Worried that I might already be a post-rationalist. I'm very interested in minimizing miscommunication, and helping people through the uncanny valley of rationality. Feel free to pm me about either of those things.
Not quite what you're looking for, but if you've got a default sense that coordination is hard, Jessica Taylor has a evocatively named post Coordination isn't hard.
I remember at some point finding a giant messy graph that was all of The Sequences and the links between posts. I can't track down the link, anyone remember this and have a lead?
When I was drafting my comment, the original version of the text you first quoted was, "Anyone using this piece to scapegoat needs to ignore the giant upfront paragraph about 'HEY DON'T USE THIS TO SCAPEGOAT' (which people are totally capable of ignoring)", guess I should have left that in there. I don't think it's uncommon to ignore such disclaimers, I do think it actively opposes behaviors and discourse norms I wish to see in the world.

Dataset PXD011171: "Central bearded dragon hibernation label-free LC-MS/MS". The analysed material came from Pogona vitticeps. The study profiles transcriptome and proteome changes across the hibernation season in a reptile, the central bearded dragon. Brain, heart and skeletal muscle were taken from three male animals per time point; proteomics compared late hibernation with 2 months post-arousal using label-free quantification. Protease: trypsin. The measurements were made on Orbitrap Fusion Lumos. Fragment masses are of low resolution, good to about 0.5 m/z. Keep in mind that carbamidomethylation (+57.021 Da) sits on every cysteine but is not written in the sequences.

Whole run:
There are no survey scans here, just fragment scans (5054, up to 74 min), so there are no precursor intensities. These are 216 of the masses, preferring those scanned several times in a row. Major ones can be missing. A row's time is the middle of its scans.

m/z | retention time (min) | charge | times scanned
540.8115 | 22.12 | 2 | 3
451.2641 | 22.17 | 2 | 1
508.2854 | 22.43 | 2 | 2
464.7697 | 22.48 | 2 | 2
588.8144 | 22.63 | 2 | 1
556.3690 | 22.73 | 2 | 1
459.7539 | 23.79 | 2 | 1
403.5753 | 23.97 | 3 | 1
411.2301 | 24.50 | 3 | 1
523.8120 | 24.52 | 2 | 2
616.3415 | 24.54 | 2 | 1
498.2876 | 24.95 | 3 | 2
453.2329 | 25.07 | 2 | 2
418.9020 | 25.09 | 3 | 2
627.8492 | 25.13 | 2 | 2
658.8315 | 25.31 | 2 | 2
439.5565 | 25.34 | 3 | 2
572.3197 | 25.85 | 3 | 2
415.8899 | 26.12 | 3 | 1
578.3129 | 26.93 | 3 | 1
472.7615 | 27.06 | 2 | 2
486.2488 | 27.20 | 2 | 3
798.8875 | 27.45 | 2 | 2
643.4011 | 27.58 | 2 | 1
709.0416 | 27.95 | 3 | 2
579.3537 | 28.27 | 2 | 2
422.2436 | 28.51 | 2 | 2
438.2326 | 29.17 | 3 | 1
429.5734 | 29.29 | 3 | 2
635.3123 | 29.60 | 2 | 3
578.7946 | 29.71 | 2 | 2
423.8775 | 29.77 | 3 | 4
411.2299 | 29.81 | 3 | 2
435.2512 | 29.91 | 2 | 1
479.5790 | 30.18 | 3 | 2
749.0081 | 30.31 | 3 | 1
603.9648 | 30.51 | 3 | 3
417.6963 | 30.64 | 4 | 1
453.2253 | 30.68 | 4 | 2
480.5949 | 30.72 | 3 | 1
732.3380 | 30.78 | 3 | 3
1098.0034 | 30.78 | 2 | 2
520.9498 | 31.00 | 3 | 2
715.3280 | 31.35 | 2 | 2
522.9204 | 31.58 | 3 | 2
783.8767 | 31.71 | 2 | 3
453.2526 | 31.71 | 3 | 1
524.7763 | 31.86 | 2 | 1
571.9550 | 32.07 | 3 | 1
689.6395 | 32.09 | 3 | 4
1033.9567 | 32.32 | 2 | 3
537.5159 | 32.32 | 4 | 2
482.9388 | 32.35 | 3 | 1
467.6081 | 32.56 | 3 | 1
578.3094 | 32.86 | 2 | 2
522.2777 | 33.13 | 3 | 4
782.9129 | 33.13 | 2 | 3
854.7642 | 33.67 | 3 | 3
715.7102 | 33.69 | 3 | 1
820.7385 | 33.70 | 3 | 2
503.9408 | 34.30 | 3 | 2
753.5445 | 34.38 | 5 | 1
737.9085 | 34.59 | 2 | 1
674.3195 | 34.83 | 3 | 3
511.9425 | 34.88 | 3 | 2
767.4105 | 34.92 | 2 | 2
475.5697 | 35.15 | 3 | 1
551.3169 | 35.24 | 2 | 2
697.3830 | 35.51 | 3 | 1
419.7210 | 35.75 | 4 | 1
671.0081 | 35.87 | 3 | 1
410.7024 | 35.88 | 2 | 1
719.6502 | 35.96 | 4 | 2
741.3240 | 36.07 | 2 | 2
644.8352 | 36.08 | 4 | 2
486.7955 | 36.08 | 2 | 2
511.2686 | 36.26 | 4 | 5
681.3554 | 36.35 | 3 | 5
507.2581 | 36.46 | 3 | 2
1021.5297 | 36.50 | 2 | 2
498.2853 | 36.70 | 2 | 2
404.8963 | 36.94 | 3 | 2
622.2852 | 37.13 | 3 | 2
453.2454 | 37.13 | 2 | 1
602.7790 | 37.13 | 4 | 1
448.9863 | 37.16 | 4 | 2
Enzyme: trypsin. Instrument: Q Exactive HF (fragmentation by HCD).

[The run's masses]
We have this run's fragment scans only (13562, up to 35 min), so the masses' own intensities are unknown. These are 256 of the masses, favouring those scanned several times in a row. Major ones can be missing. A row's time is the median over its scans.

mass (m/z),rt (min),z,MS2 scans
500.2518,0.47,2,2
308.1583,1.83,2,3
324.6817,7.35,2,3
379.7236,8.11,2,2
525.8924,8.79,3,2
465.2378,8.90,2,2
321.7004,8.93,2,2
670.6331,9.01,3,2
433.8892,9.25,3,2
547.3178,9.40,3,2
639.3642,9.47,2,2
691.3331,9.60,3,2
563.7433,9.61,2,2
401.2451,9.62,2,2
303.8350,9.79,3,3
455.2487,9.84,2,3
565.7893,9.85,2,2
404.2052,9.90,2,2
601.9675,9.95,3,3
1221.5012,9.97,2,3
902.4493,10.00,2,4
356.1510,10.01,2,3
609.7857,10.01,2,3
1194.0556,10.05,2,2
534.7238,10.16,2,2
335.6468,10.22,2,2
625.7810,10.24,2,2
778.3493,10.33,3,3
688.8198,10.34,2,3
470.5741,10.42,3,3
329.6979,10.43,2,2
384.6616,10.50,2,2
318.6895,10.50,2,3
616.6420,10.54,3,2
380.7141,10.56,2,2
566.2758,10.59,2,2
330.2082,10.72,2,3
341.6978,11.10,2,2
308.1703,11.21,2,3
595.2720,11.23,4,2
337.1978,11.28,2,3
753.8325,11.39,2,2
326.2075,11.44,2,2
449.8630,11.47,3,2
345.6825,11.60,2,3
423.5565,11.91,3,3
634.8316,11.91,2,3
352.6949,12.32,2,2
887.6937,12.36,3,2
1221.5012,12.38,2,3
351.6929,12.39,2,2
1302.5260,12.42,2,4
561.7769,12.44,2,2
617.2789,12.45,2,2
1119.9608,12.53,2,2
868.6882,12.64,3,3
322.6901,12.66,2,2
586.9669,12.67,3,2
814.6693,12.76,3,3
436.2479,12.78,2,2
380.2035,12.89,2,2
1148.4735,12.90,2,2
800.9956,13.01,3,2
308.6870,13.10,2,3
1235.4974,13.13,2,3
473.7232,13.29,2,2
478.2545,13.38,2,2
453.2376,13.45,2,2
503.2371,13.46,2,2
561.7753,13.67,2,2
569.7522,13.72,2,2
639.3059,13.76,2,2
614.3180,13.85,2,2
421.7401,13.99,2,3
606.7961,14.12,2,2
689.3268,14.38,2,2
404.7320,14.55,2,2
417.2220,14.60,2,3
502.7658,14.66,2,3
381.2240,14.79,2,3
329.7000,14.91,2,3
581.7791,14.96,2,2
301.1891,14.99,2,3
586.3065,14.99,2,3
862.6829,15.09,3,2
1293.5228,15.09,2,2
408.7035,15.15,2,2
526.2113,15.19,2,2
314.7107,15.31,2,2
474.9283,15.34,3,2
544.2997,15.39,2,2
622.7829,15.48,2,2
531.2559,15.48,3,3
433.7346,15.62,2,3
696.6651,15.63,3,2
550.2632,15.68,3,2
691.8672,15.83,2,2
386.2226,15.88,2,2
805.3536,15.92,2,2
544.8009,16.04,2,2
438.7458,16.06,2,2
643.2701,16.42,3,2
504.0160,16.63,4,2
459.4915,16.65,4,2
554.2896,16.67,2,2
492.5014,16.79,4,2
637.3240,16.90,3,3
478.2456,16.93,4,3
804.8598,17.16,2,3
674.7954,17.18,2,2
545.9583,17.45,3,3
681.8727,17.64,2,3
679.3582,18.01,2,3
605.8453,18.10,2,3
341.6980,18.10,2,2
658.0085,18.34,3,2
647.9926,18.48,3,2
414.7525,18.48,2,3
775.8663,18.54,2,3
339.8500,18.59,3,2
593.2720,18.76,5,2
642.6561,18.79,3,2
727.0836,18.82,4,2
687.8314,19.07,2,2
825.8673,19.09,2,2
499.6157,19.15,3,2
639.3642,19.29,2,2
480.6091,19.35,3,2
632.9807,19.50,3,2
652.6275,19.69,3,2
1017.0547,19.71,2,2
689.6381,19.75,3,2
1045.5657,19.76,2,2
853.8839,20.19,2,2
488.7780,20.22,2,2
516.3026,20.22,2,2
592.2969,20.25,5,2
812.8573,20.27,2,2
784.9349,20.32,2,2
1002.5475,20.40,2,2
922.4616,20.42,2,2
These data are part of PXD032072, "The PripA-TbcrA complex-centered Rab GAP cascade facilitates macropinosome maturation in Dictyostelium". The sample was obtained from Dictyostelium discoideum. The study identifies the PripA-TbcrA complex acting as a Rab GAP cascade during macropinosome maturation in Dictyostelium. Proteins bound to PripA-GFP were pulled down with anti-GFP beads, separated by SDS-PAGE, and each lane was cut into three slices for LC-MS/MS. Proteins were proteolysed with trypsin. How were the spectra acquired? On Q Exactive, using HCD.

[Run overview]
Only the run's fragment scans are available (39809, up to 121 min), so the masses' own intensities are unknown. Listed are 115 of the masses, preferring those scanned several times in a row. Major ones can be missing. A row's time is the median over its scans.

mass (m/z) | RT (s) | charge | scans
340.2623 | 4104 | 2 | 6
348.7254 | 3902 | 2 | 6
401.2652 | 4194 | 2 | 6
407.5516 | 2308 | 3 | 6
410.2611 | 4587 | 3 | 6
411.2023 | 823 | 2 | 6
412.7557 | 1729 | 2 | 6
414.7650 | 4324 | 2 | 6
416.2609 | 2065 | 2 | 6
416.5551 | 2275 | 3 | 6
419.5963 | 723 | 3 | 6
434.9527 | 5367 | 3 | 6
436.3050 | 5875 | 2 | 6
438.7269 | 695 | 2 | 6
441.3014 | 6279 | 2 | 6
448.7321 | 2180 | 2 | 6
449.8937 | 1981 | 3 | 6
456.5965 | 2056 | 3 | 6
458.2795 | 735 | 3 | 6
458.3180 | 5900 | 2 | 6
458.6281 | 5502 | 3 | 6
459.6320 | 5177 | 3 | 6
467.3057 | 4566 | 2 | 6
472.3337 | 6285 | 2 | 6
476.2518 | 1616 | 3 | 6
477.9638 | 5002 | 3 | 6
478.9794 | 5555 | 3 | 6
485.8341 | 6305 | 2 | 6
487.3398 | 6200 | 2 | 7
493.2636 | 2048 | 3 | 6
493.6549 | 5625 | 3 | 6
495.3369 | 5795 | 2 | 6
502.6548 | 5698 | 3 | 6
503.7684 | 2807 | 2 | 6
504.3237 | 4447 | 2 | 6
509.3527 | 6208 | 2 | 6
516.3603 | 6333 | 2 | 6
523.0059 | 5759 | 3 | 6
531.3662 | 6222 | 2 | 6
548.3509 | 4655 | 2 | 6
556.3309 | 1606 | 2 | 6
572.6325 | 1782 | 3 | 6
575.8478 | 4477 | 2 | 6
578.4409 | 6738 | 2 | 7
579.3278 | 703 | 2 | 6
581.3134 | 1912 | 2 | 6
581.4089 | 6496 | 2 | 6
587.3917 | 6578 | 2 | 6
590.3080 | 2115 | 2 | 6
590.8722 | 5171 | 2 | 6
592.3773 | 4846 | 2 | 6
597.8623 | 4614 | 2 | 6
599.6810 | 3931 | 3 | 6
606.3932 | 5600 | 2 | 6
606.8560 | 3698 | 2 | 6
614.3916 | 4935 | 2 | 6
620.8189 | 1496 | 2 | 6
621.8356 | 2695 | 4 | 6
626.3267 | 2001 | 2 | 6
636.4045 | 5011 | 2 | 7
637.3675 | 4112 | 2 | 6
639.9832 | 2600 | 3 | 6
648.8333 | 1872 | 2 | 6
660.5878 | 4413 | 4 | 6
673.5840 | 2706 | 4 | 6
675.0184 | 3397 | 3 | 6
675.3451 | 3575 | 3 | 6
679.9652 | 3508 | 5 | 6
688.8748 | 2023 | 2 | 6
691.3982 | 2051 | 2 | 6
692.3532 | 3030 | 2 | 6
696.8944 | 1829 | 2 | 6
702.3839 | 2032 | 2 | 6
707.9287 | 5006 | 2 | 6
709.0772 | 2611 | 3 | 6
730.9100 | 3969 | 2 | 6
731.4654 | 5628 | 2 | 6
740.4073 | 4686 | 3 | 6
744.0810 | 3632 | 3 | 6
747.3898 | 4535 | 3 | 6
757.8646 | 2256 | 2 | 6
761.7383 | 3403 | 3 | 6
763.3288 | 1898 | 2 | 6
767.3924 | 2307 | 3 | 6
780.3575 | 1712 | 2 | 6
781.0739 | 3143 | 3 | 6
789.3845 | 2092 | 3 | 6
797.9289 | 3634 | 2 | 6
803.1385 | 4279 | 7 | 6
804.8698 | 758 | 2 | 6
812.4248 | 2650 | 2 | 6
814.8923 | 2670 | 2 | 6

I agree that putting a "I'm not trying to blame anyone" disclaimer can be a pragmatic rhetorical move for someone attempting to scapegoat. There's an alternate timeline version of Jessica that wrote this post as a well crafted, well defended rhetorical attack, where the literal statements in the post all clearly say "don't fucking scapegoat anyone, you fools" but all the associative and impressionistic "dark implications" (Vaniver's language) say "scapegoat CFAR/MIRI!" I want to draw your attention to the fact that for a potential dark implication to do anything, you need people who can pick up that signal. For it to be an effective rhetorical move, you need a critical mass of people who are well practiced in ignoring literal speech, who understand on some level that the details don't matter, and are listening in for "who should we blame?"